OBN: Ghost Owners May be Tied to Quarter of Oklahoma Medical Marijuana Business

News 9 - October 21, 2022 6:45 am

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Three Oklahoma attorneys are accused of enlisting state residents to pose as “ghost owners” of medical marijuana businesses from out-of-state. The practice, according to state drug investigators, has galvanized black-market drug production in Oklahoma.

The Oklahoma Bureau of Narcotics has accused Eric Brown and Logan Jones of the Oklahoma City-based Jones Brown firm, and Matt Stacy of Stacy Legal Group in Yukon of orchestrating so-called “ghost owners” license deals.

“We believe this ‘ghost’ ownership fraudulent structure and documentation is the number one reason Oklahoma now leads the nation in black market marijuana,” said Mark Woodward of OBN.

Oklahoma marijuana businesses are required to be 75% owned by in-state residents to be licensed. The OBN is investigating “well over a thousand, if not close to two thousand” marijuana growers that may have obtained licenses despite the in-state owner having no actual role with the company.

There are 7,400 licensed growers in the state, according to the Oklahoma Medical Marijuana Authority.

“Almost 25% of the farms that are operating in Oklahoma are potentially operating under the same fraudulent business scheme,” Woodward said.

A Multicounty Grand Jury indicted Stacy on 12 felony counts including aggravated manufacturing of a controlled substance and filing false information with OBN.

Stacy’s attorney, Joe White, did not return News 9’s request for comment Thursday. White told the Oklahoman that Stacy denies wrongdoing and has been in regular contact with the OBN.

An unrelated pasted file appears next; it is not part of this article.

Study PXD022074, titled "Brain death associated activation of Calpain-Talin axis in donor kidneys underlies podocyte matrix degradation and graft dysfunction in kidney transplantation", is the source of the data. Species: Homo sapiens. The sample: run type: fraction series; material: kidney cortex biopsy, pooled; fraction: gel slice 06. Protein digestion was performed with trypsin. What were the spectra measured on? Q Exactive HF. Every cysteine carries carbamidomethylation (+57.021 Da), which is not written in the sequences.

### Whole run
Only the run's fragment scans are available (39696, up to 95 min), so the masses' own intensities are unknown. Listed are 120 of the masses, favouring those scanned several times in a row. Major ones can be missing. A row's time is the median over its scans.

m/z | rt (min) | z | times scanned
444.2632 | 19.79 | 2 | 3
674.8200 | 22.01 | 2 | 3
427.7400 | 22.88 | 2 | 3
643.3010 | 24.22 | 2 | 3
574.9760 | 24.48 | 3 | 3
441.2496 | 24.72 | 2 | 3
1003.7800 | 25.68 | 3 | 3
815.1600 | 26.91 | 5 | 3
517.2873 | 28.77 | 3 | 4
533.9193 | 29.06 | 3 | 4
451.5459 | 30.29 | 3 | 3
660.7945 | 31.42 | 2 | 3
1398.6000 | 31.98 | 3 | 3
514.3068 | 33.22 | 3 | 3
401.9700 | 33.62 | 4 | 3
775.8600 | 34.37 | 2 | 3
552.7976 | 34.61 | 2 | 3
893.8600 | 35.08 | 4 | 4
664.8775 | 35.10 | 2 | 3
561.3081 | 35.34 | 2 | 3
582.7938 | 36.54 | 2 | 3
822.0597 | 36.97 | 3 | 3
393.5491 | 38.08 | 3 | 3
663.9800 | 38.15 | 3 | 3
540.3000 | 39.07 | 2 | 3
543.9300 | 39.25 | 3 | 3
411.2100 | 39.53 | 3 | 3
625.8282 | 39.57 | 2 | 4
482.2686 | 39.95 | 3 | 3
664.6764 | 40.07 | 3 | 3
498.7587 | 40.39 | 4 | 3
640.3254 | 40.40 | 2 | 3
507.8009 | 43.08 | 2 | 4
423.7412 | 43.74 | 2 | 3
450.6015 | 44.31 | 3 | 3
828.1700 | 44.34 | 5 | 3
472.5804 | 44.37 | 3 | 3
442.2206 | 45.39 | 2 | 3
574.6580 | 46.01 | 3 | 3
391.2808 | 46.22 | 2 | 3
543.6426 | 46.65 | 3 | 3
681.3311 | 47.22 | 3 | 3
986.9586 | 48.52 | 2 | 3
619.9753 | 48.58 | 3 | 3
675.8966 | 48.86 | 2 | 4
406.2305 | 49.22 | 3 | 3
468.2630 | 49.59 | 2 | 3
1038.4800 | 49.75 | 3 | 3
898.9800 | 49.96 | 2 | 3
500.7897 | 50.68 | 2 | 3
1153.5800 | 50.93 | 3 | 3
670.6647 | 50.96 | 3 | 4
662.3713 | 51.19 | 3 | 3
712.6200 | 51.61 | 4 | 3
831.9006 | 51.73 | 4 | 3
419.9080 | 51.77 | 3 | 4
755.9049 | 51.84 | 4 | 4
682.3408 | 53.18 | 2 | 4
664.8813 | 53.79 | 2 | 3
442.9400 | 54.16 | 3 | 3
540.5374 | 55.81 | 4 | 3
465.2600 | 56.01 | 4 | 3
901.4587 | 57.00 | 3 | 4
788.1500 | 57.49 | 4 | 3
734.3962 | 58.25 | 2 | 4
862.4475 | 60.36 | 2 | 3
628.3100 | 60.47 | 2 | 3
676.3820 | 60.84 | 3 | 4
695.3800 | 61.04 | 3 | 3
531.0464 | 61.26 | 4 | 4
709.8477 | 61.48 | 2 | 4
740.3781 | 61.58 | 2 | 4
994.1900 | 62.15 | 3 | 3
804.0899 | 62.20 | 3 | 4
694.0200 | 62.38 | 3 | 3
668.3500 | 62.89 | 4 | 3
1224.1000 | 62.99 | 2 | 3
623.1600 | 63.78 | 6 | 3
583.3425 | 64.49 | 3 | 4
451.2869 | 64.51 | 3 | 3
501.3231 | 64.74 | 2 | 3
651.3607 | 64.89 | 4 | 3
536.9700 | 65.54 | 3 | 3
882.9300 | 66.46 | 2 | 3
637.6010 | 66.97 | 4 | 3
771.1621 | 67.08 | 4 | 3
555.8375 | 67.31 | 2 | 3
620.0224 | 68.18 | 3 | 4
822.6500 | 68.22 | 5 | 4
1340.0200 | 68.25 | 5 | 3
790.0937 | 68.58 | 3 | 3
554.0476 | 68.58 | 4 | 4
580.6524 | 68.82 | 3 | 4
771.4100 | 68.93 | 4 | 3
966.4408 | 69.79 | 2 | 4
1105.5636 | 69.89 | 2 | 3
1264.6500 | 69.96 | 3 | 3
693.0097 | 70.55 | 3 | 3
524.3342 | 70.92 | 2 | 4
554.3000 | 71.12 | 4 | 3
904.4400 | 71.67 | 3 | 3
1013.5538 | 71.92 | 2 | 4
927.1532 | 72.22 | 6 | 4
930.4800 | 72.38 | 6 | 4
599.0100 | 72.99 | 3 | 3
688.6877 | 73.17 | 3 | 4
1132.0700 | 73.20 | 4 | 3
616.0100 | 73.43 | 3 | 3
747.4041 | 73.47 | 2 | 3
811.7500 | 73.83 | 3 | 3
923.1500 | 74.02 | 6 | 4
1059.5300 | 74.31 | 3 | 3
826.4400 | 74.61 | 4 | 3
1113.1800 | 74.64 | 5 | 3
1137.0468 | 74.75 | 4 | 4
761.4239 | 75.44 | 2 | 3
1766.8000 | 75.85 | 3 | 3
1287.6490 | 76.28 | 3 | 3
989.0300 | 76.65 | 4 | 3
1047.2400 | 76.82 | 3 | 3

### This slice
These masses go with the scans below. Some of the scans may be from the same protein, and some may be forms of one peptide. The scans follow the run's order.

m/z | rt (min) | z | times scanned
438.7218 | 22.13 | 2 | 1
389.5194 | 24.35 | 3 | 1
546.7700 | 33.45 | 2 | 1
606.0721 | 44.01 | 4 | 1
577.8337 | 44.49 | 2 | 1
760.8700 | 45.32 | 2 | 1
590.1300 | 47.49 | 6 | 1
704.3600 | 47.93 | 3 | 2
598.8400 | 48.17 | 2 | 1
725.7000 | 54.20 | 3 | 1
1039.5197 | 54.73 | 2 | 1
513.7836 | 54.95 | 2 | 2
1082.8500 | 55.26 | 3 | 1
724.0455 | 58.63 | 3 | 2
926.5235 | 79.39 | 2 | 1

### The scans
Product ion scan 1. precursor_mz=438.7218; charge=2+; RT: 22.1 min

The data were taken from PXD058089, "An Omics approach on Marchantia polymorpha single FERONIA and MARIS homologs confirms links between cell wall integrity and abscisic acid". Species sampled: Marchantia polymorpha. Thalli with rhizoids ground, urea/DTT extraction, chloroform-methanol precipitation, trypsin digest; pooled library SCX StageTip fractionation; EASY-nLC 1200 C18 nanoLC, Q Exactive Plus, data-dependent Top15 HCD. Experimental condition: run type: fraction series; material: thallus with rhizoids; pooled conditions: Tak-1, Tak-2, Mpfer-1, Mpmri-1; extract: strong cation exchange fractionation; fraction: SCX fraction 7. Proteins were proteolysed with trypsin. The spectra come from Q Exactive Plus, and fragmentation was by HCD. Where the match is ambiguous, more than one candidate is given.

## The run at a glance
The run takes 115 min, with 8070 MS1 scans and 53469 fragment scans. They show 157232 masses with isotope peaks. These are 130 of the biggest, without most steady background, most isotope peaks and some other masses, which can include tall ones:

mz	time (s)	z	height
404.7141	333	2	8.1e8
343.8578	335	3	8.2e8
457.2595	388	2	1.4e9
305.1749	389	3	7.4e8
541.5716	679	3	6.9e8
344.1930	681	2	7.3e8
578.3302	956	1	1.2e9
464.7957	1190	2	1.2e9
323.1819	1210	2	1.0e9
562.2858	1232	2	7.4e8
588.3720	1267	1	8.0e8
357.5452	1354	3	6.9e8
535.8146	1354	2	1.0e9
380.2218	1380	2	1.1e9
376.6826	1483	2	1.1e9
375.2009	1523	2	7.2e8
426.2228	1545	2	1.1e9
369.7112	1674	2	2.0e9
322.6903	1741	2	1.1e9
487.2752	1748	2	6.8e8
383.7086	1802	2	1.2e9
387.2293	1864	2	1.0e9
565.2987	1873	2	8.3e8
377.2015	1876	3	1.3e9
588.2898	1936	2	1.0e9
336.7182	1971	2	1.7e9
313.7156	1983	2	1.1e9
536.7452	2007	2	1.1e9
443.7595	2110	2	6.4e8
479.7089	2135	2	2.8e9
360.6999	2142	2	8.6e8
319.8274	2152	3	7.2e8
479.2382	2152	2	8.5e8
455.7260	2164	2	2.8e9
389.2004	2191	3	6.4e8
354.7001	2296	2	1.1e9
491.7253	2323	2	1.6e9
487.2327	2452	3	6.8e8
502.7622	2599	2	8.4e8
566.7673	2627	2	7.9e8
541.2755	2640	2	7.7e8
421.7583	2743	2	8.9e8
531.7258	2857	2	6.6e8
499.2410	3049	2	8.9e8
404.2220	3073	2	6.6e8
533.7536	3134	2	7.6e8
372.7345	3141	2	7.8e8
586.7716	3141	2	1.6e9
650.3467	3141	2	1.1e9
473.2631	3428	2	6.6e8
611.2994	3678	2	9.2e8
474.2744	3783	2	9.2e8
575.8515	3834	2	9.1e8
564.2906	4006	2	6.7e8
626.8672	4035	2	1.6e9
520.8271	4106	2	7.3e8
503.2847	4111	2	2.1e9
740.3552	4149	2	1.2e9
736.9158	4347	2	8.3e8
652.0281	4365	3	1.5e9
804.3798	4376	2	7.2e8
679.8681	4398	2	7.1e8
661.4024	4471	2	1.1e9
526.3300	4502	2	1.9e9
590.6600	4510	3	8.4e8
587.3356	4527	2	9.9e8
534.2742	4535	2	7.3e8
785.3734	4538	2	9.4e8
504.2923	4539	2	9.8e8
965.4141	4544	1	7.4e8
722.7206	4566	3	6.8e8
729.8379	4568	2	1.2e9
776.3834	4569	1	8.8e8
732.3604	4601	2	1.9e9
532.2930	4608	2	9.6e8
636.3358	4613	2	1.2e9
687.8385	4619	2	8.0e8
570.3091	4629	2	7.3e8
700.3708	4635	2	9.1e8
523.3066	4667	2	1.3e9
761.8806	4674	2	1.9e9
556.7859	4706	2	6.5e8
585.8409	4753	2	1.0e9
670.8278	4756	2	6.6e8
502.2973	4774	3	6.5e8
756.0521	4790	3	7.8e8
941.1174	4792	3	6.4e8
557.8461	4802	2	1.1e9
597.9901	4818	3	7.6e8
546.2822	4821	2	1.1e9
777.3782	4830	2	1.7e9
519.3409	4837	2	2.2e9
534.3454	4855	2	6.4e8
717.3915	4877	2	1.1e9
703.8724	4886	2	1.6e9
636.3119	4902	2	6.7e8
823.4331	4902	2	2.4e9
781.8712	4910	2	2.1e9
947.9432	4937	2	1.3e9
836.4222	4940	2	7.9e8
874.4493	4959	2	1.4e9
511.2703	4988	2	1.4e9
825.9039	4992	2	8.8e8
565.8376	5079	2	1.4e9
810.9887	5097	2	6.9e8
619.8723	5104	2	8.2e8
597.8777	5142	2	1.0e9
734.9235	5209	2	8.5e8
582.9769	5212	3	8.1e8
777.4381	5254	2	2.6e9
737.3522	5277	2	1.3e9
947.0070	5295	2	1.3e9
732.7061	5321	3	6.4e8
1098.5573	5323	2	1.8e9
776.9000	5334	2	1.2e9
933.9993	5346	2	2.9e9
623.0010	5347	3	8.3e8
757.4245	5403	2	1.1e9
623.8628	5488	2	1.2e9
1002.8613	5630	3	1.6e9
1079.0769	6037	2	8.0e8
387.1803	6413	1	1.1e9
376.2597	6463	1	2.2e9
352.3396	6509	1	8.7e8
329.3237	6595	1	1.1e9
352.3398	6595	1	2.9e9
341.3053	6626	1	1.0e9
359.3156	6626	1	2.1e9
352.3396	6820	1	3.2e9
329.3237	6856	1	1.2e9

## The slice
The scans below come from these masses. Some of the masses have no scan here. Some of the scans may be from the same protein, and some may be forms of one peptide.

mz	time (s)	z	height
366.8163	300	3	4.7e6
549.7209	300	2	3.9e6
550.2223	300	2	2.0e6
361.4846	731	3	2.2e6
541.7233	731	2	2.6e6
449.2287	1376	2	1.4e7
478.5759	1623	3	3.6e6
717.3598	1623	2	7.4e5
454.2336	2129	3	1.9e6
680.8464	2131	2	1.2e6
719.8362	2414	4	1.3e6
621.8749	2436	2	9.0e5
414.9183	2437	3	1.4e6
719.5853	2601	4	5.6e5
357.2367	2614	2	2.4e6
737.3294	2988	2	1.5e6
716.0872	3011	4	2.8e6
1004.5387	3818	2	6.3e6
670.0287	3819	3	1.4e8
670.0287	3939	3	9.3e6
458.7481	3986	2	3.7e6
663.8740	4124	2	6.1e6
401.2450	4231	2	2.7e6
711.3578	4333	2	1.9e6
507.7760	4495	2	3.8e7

The state Attorney General’s office charged Brown and Jones with 11 felony counts each including conspiracy to cultivate marijuana and falsifying documents with OBN. Attorneys for both deny any criminal wrongdoing.

Charges against all three suspects were filed in Garvin County District court.

The attorneys are accused of hiring Oklahoma residents to pose as owners of out-of-state marijuana companies moving to the state.

The residents, according to an affidavit prepared by an OBN agent, “only appear on paper and have no actual ownership interest, control, or direct benefit from the grow operation outside of an initial lump sum or monthly payment to stay on the license and registration as an owner.”

Jones told OBN agents the resident “is not going to participate in the decision making, establishment of the business, cultivation, dispensing, or processing,” according to the affidavit.

The three attorneys allegedly enlisted a handful of Oklahoma residents, among whom were employees of the law firms or other acquaintances, to pose as owners on hundreds of marijuana-growing license applications.

The firms paid each resident as much as $5,000 per license.

One former Jones Brown employee was listed as an owner of more than 250 growing businesses before she removed herself from the licenses. Prosecutors say the employee is not cooperating with their investigation.

Kenneth Adair, Brown’s attorney in the criminal case, said Brown “is looking forward to his day in court” and claimed the practice was legal.

The OBN doesn’t “like the fact that people can contract in that way. (The in-state owners) don’t have zero stake in the company. That’s an absolute falsehood.”

Stanley Monroe, attorney for Jones, said “Mr. Jones was assured by the authorities that the manner he interpreted the residency requirements was appropriate.”

Woodward said OBN is “scratching at the surface” of the fullest extent of the use of “ghost owners,” which he said spans beyond the law firms that have been investigated so far.

An OMMA spokesperson said the agency is working with the OBN and other agencies “to identify bad actors and stop illegal activity like ghost ownership.”

 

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